Tag Archives: Impressions

Impressions: Charlie’s Demise

“I can’t believe Charlie’s dead,” she wailed.

Joe put the phone down next to the refrigerator. The sobs continued over the speaker as he rummaged for a beer. If he’d known what to say, she wouldn’t have heard over all that snuffling anyway. There was an especially loud slurp of mucous and Ann started talking again.

“I mean, I yelled at him and slammed the door on my way out. I went to work and bitched to Susan about always having to clean up after him…”

As she dissolved into another burst of waterworks, Joe pulled his last Fatty Ale from behind the milk, where he’d hidden it from his roommate. Shoot. She wasn’t making any noise. He had to say something, but what? He’d never lost anyone close to him.

“Yeah,” he grunted.

It was enough.

“Then I came home and there he was, stiff and cold.”

If Ann went after a ball the way she did conversation, she’d be unbeatable. She kept on talking, not crying anymore, but still making those liquid noises between sentences.

“He was always there for me, you know?”

He nodded as he waited for his email to load, then realized audio was required.

“He was awesome,” Joe managed to say.

It was the kind of comment he figured people would make at a funeral, even if they hadn’t liked the deceased. He certainly hadn’t liked Charlie. Joe had been taking it slow, starting by establishing a solid friendship with Ann. Then, the day he was finally ready to ask her out on a real date, he dropped by her apartment and there was Charlie.

“You know, I fell in love with him at first sight,” Ann was saying.

No kidding. Charlie moved in and became the center of her life. He went everywhere with her, except work. Sometimes Joe could get her to have lunch with him if she didn’t have enough time to go home, but all she talked about was Charlie. Most of it had been negative.

“You could get rid of him,” Joe had suggested. “It’s not like you’re married.”

She’d chewed him out for that comment. She insisted she loved Charlie and lectured Joe, saying he had no understanding of commitment.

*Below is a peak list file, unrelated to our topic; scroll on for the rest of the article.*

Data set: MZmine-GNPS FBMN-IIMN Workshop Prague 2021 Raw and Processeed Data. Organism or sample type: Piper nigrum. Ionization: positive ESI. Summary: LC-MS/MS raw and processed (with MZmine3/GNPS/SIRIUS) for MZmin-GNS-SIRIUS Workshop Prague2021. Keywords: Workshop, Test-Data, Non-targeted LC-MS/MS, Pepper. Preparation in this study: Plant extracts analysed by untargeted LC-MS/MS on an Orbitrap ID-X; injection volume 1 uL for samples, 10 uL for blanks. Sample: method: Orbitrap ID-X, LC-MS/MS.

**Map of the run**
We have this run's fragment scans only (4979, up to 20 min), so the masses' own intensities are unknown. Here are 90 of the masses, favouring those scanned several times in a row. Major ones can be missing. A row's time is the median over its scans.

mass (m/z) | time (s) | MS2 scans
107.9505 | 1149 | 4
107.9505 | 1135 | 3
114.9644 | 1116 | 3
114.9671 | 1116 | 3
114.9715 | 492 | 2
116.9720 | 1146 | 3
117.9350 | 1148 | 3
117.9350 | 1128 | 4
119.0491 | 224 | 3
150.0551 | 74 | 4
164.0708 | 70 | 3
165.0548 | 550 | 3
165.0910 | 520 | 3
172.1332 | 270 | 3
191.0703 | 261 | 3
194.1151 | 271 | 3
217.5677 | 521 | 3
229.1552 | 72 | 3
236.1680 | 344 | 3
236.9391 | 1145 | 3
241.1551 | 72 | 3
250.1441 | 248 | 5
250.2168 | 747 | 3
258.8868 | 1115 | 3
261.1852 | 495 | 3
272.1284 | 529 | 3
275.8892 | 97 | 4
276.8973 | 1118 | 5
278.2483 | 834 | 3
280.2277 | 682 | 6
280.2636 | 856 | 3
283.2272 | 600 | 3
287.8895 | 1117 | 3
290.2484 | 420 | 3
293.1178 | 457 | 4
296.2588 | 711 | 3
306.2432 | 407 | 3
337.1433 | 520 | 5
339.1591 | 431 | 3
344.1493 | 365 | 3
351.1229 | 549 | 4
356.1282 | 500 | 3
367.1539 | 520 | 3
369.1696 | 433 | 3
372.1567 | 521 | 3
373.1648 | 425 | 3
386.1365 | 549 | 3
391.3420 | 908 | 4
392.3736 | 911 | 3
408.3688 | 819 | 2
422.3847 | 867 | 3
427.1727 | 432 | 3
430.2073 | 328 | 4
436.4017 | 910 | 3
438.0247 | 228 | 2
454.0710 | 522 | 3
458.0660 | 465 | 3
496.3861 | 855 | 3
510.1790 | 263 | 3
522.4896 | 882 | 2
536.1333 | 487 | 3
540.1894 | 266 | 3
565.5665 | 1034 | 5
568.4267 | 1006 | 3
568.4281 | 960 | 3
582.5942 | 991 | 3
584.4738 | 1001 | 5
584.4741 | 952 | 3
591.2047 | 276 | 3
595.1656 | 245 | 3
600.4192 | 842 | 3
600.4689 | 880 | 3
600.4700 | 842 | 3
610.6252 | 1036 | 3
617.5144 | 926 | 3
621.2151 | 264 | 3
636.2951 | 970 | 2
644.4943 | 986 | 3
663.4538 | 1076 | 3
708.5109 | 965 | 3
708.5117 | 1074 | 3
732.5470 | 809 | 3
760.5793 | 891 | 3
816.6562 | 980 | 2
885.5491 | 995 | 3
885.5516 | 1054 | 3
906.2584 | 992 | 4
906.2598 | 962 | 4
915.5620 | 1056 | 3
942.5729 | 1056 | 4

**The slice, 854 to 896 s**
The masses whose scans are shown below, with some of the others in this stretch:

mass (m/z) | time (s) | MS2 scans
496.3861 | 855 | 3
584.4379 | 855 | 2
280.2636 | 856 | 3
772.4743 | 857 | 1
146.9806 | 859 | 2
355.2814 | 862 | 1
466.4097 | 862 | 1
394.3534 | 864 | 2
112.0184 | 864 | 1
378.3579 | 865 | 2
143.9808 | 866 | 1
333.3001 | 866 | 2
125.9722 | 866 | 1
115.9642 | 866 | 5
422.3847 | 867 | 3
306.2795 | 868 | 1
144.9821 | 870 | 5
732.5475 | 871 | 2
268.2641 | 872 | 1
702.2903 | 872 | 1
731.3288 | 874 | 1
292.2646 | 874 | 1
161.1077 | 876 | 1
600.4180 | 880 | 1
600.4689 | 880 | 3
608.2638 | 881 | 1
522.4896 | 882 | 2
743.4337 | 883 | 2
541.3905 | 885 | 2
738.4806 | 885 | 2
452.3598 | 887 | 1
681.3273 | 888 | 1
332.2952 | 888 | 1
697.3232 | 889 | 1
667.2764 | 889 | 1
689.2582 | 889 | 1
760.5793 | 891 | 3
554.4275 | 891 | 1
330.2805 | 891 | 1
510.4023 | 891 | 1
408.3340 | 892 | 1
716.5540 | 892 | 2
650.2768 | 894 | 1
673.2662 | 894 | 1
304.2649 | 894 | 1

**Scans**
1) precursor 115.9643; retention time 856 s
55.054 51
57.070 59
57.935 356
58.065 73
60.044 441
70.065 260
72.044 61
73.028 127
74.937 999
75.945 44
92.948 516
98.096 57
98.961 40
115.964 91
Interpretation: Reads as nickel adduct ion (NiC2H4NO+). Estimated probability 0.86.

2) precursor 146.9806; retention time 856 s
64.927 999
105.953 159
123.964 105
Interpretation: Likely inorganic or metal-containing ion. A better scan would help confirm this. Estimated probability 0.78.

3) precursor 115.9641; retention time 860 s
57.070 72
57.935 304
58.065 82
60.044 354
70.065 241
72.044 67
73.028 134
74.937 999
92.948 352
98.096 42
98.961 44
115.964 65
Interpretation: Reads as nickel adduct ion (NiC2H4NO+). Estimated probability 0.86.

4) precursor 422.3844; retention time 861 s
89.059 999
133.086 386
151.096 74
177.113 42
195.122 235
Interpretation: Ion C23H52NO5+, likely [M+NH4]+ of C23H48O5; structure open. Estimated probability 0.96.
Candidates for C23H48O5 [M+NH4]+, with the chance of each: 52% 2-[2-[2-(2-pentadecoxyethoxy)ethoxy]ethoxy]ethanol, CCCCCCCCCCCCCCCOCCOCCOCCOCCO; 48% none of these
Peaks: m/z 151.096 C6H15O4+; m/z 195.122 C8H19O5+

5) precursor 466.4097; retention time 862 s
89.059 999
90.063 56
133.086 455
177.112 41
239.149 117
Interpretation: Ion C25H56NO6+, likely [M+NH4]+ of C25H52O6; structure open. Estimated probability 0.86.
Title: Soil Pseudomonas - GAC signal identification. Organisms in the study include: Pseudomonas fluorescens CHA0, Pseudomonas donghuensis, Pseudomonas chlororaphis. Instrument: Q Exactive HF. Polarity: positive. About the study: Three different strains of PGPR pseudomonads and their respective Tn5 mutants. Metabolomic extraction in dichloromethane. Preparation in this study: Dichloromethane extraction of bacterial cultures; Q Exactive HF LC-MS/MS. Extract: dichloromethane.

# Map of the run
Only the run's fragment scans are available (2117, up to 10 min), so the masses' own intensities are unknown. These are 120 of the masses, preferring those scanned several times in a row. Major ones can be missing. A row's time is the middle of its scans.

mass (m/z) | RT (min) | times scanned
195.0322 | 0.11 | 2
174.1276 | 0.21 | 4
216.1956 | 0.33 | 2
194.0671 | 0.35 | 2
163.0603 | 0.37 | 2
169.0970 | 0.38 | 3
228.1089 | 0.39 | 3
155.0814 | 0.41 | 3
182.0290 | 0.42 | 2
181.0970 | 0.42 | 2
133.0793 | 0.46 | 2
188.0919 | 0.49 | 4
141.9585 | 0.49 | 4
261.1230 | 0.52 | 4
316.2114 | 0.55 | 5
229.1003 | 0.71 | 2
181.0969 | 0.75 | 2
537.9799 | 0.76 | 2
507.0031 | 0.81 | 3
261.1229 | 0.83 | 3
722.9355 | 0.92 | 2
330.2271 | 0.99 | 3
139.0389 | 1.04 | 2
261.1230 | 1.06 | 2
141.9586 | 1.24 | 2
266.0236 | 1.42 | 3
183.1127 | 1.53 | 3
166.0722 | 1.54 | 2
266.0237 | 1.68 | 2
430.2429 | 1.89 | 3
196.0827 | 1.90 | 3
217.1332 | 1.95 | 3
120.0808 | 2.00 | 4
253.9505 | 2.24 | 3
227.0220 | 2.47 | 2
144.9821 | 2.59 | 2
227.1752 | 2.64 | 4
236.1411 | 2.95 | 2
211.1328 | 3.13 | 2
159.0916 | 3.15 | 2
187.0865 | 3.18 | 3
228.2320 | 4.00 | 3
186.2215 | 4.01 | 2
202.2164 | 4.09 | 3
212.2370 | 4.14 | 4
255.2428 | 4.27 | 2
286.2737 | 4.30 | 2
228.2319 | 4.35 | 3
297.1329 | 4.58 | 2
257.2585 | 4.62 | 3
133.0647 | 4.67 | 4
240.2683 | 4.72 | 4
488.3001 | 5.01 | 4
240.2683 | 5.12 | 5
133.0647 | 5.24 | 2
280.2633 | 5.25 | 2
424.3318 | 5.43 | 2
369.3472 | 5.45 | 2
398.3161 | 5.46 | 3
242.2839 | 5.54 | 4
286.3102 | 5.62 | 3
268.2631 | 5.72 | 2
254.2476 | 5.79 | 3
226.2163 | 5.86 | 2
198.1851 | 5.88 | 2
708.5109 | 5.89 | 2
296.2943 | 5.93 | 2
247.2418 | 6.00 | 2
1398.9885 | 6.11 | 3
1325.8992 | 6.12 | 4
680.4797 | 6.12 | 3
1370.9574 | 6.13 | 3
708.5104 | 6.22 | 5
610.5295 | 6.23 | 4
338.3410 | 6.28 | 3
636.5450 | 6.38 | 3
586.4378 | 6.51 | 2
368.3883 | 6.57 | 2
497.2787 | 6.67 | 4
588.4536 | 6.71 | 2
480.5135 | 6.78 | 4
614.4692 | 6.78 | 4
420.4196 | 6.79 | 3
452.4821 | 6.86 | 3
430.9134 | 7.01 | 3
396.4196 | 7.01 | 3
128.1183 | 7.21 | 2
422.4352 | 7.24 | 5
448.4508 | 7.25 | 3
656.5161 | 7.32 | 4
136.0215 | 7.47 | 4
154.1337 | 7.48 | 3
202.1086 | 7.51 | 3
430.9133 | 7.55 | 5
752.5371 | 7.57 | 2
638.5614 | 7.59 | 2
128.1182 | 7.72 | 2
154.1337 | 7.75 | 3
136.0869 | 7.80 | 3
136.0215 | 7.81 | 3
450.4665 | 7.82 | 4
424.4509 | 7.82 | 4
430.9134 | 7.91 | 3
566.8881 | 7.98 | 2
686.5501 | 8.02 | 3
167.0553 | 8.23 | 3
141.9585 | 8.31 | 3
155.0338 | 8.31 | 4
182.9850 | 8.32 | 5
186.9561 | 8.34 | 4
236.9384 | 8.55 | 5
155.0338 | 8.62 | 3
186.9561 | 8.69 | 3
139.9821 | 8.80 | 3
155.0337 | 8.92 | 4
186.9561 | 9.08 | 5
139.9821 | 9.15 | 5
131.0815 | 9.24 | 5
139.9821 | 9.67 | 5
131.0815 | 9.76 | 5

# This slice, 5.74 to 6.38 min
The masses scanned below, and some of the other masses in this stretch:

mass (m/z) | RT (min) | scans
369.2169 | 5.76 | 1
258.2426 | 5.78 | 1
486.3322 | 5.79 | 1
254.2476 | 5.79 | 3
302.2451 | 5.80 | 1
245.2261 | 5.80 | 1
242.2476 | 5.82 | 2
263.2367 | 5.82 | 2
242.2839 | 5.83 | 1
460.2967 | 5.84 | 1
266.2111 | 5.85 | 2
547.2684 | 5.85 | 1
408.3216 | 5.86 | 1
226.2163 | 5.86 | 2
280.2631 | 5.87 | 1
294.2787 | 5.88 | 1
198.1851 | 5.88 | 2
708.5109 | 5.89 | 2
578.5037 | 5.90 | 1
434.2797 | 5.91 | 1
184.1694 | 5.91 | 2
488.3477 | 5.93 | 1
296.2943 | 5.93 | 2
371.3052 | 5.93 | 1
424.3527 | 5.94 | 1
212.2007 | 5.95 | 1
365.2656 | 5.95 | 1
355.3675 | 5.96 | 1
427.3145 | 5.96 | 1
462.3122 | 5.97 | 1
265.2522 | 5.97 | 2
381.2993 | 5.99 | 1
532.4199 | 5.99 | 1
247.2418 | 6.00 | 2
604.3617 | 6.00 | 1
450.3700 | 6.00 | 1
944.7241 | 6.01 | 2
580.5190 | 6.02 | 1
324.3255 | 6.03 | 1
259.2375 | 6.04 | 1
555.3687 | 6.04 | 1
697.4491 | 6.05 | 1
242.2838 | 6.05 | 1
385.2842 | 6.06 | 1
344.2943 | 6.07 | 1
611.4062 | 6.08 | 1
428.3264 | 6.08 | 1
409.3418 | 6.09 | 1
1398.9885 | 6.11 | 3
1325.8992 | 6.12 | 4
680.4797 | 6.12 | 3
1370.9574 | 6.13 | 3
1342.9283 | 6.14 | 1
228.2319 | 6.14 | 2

“It was awful,” she was saying now, sad but no longer soggy. “Coming home and finding him with that cord wrapped around his neck like that… and the last thing I did was yell at him.”

“You think he committed suicide because you yelled at him?” Joe choked out.

“Quit!” she snapped. “Don’t be mean.”

He took the phone off speaker, then took a deep breath and held it to stifle the laughter threatening to explode. He put the phone up by his ear, but away from his mouth.

“They said he probably died right after I left the apartment this morning,” she was saying.

“Who said?” he managed to ask by releasing a tiny bit of the air that threatened to pop his chest like an over-full balloon.

“The EMTs,” she replied defensively. “They were very understanding and kind.”

Hysterical laughter burst forth, shaking his entire body as his diaphragm contracted uncontrollably. She started crying again, but he couldn’t stop laughing. Tears poured down his face.

When he finally caught his breath, he asked in disbelief, “You called 911?”

For once she was silent.

“You did! You really did!”

He didn’t even try to stop the laughter anymore.

“And were they cool with being called for a doggie suicide?”

The call ended.

She might never speak to him again.

Oh well, imagine what she’d be like with kids.

Impressions is a series of character studies – short sketches to wet your appetite. If you’d like reading more about Joe, Ann, or Charlie, leave a comment.

Thanks.

Sheri McGuinn Photo Signature

www.sherimcguinn.com
www.amazon.com/author/sherimcguinn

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Impressions: Benny’s Last Dollar

Benny swallowed the end of his drink and looked at his last chip, a dollar.

It was all set up to favor the house. Benny knew that. He’d known it from the first time he went to a casino, but still, he couldn’t stop until his pocket was empty. There was a slot machine near the exit just waiting for this chip.